Swadhaar Co-founder Veena Mankar Analyses Andhra Pradesh Developments

> Posted by Veena Mankar
Veena Mankar is co-founder and managing director of Swadhaar FinServe. She has over 30 years of experience in development and commercial banking. Below is her response to Beth Rhyne’s Huffington Post blog article, “Who’s to blame for the Andhra Pradesh crisis?”
I would like to add a dimension to Beth Rhyne’s perspective on “Who’s to blame for the Andhra Pradesh crisis?
The two main contentious issues in the crisis are unaffordable interest rates and collection practices, which have led to a comparison with the notorious moneylender. To my mind, both these issues, to a certain degree, trace their roots to the lack of comprehensive financial services for the poor.
MFIs have successfully extended loans to the poor, but not other financial services. It is accepted that the poor have entrepreneurial opportunities that provide returns of 20-30% per month, which can therefore absorb the very high interest rates on loans that arise from high transaction costs.
However, the interest rate becomes unaffordable when the loan is used not for income generation or cash-flow smoothing, but rather for other purposes. Low-income households with easy access to credit are using loans as substitutes for other financial products. For example, in a situation without life or accident insurance for the main income-earner, a loan could be taken out to cope with the financial “emergency” resulting from death or disability. This is also the case in a medical “emergency” requiring hospitalization of a family member.
In the absence of planning and saving for life-cycle events such as birth, marriage, and education, loans become surrogate savings and an alternative to insurance products that the middle class can access.  Poor women in the slums of Mumbai have said to me again and again that they are often compelled to resort to borrowing to tide them over during “emergencies”.
The 98-99% repayment record of the MFIs has been celebrated as evidence of the creditworthiness of the poor. But has this made MFIs a victim of their own success? The acceptance of this repayment rate as the underlying premise led to restructuring and delinquency management being considered unnecessary. Having these in place would only increase operational costs, which in turn would further push up interest rates or affect sustainability.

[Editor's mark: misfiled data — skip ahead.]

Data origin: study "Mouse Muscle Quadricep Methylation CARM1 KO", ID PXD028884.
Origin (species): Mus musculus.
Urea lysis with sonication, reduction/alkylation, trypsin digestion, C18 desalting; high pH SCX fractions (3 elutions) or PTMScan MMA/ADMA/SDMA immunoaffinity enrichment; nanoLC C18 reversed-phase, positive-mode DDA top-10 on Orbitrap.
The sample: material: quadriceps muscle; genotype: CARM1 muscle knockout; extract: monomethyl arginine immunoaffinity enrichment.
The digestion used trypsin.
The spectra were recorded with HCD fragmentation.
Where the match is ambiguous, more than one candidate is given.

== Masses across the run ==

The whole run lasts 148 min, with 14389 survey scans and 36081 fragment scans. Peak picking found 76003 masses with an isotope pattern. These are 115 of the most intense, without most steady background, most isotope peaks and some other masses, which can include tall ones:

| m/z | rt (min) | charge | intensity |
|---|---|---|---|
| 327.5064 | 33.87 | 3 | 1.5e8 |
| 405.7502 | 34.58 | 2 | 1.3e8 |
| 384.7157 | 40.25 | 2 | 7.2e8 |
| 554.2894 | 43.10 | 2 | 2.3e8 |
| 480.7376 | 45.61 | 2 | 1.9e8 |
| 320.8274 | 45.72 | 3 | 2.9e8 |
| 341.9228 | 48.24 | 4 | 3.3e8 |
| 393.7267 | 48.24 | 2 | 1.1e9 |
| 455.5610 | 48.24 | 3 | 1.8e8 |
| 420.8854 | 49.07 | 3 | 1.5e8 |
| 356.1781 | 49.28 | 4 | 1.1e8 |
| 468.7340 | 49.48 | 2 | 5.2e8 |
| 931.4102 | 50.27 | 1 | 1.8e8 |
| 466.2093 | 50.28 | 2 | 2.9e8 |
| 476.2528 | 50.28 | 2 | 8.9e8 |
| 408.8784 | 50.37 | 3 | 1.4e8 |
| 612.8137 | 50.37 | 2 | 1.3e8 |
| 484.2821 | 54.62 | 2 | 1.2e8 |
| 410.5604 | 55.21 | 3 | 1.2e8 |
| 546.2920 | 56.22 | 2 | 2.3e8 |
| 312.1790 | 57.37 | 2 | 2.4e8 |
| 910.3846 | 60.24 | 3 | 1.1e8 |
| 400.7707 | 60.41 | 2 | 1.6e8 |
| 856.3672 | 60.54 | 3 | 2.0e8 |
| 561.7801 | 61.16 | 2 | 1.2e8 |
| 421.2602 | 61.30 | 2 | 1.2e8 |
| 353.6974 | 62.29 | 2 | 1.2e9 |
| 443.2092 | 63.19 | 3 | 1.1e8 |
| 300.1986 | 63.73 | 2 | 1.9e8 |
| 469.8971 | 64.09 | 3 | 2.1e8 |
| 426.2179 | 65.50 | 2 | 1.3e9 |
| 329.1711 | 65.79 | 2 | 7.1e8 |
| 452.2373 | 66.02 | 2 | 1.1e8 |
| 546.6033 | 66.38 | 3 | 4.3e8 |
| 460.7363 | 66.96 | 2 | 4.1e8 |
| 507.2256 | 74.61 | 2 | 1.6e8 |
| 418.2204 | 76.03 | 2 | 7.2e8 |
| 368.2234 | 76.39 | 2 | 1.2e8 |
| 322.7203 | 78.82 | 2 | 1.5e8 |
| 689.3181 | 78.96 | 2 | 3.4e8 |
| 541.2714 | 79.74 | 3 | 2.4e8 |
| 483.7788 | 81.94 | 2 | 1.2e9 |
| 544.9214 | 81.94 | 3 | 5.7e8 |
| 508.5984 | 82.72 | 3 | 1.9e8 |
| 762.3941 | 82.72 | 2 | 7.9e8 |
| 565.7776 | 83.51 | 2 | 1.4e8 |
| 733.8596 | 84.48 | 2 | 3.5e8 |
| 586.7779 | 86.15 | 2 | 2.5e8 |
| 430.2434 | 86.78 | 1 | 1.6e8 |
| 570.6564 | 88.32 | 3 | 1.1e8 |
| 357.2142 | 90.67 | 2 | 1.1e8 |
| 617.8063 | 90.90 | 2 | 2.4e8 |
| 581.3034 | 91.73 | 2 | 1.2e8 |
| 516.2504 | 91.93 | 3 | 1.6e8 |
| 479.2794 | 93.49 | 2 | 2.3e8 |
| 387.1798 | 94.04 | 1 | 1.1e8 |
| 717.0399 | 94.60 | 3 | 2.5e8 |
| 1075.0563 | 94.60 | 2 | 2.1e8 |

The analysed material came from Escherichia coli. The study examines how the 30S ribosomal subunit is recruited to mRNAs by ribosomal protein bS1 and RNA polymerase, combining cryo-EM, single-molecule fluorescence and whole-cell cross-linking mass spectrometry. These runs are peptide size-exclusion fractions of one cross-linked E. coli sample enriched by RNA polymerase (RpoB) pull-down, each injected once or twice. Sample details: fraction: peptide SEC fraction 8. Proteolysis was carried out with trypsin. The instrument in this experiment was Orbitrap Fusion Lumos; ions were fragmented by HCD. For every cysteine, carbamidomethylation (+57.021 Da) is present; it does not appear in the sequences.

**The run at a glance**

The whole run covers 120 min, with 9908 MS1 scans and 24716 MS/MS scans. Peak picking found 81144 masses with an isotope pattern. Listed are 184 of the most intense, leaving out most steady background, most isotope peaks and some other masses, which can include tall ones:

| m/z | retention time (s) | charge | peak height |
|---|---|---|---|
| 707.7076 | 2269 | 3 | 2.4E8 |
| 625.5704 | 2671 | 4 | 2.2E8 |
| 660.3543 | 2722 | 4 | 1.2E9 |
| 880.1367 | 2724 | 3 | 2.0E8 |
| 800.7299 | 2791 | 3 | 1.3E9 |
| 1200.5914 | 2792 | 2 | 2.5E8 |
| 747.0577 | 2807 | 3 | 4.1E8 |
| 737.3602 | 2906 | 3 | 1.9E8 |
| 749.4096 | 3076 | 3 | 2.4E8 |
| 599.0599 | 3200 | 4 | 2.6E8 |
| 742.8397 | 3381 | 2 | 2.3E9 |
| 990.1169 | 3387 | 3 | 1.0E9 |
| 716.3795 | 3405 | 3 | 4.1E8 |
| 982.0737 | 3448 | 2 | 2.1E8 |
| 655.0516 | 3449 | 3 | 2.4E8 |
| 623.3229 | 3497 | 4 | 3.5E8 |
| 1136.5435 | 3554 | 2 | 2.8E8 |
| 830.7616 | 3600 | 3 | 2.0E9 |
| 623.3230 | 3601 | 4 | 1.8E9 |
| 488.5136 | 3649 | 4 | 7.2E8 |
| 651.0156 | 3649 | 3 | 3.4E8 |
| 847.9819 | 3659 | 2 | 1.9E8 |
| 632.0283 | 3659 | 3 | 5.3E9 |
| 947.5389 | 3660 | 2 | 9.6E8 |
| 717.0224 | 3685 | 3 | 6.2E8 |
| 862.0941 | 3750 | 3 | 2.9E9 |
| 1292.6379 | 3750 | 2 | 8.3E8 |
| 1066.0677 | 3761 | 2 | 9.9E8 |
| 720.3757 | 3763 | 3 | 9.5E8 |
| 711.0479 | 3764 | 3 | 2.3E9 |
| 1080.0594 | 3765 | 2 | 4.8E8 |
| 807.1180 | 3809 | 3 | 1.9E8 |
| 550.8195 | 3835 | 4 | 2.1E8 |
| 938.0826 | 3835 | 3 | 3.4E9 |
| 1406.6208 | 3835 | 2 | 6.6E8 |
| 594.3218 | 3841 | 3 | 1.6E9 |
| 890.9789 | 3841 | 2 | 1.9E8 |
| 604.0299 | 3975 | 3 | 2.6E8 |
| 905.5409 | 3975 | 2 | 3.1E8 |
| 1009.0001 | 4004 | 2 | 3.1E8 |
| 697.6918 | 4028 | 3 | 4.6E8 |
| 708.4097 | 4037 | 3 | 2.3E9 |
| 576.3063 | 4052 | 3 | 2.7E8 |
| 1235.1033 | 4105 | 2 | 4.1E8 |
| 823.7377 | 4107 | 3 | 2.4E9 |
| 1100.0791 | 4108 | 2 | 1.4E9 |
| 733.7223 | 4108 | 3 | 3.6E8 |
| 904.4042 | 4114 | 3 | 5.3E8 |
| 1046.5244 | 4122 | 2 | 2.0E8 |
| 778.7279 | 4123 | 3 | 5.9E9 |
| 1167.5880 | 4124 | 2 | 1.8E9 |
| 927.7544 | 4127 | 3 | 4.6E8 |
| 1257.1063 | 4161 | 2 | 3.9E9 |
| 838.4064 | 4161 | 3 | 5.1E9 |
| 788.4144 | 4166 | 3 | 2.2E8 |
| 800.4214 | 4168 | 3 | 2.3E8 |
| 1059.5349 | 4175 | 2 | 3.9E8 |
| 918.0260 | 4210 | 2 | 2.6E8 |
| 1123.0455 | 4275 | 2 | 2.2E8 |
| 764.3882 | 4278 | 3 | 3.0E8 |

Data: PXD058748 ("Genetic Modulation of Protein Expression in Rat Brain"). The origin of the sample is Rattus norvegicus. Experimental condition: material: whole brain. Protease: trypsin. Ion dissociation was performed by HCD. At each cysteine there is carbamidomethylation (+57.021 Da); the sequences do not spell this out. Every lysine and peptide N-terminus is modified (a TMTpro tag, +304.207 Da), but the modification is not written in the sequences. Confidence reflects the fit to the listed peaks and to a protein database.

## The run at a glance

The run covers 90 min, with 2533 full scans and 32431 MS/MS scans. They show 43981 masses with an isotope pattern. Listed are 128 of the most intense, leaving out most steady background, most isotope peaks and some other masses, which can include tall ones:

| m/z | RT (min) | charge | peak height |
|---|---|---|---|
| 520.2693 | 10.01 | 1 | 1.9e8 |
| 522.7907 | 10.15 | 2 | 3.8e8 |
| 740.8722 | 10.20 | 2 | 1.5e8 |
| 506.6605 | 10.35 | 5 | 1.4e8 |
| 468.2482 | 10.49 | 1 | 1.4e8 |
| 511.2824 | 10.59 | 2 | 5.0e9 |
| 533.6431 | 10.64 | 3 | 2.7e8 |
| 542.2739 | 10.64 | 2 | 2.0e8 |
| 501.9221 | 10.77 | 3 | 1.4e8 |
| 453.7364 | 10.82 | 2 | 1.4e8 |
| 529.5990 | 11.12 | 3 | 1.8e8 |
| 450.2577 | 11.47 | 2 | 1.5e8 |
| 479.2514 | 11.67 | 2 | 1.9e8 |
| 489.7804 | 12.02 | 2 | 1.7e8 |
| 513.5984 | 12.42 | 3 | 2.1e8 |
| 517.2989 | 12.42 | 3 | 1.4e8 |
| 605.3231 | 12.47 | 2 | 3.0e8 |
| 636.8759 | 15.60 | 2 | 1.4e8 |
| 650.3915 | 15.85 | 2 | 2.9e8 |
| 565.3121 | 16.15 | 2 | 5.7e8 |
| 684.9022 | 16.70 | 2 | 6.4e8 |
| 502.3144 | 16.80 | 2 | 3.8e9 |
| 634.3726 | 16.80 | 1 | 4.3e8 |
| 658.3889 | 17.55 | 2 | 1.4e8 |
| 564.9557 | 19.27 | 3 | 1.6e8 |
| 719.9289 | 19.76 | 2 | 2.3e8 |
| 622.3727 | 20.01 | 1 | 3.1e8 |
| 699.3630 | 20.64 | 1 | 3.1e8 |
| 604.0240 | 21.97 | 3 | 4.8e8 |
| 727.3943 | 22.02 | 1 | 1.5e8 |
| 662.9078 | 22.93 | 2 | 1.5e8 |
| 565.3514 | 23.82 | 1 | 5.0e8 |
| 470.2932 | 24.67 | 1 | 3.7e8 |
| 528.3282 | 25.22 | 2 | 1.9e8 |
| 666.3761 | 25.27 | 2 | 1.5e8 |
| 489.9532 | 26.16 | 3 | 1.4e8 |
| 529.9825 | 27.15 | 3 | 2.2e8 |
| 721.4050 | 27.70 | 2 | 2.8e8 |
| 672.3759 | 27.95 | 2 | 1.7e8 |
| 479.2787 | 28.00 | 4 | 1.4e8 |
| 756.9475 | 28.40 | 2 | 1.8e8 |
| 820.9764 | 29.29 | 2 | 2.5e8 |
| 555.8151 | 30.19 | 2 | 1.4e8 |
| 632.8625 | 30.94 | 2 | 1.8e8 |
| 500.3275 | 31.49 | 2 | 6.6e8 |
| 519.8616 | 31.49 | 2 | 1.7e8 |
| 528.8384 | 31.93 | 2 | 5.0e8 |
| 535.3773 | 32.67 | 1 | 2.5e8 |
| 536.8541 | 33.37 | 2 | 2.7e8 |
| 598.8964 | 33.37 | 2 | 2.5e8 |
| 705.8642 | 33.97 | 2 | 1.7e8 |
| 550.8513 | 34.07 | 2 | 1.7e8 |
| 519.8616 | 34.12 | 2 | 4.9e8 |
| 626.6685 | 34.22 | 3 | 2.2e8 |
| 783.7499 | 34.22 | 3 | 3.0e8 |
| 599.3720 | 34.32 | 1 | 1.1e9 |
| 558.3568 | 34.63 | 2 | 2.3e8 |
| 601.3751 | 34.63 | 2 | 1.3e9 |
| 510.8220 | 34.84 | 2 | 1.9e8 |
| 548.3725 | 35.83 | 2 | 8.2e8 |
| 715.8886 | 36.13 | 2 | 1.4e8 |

In reality, when field officers are faced with non-payment and don’t know what to do, they may resort to whatever methods they think will work. The industry needs a period of serious introspection, since in the absence of proper direction, the village moneylender’s method has become the model for collection, even if only in a small minority of cases. In any lending business, dealing with non-payment has to be part of the policy and process, not left to the discretion of the person on the spot.
Had the loans not been used for emergencies, repayment would not have become a problem. The emergencies, however, were not caused by MFIs. They were caused by poverty, vulnerability, and a lack of other financial products. The MFI loans, coming as they did at a much lower rate than the moneylender’s, probably gave more staying power to the borrowing family.
To address the present crisis, the government and regulators need to demonstrate just as much introspection as the MFIs, if not more. What they need is to accept that MFIs can reach where others have failed. They need to create an enabling environment that permits MFIs to deliver, but to deliver responsibly, while providing more than just loans.
Flickr credit: Meanest Indian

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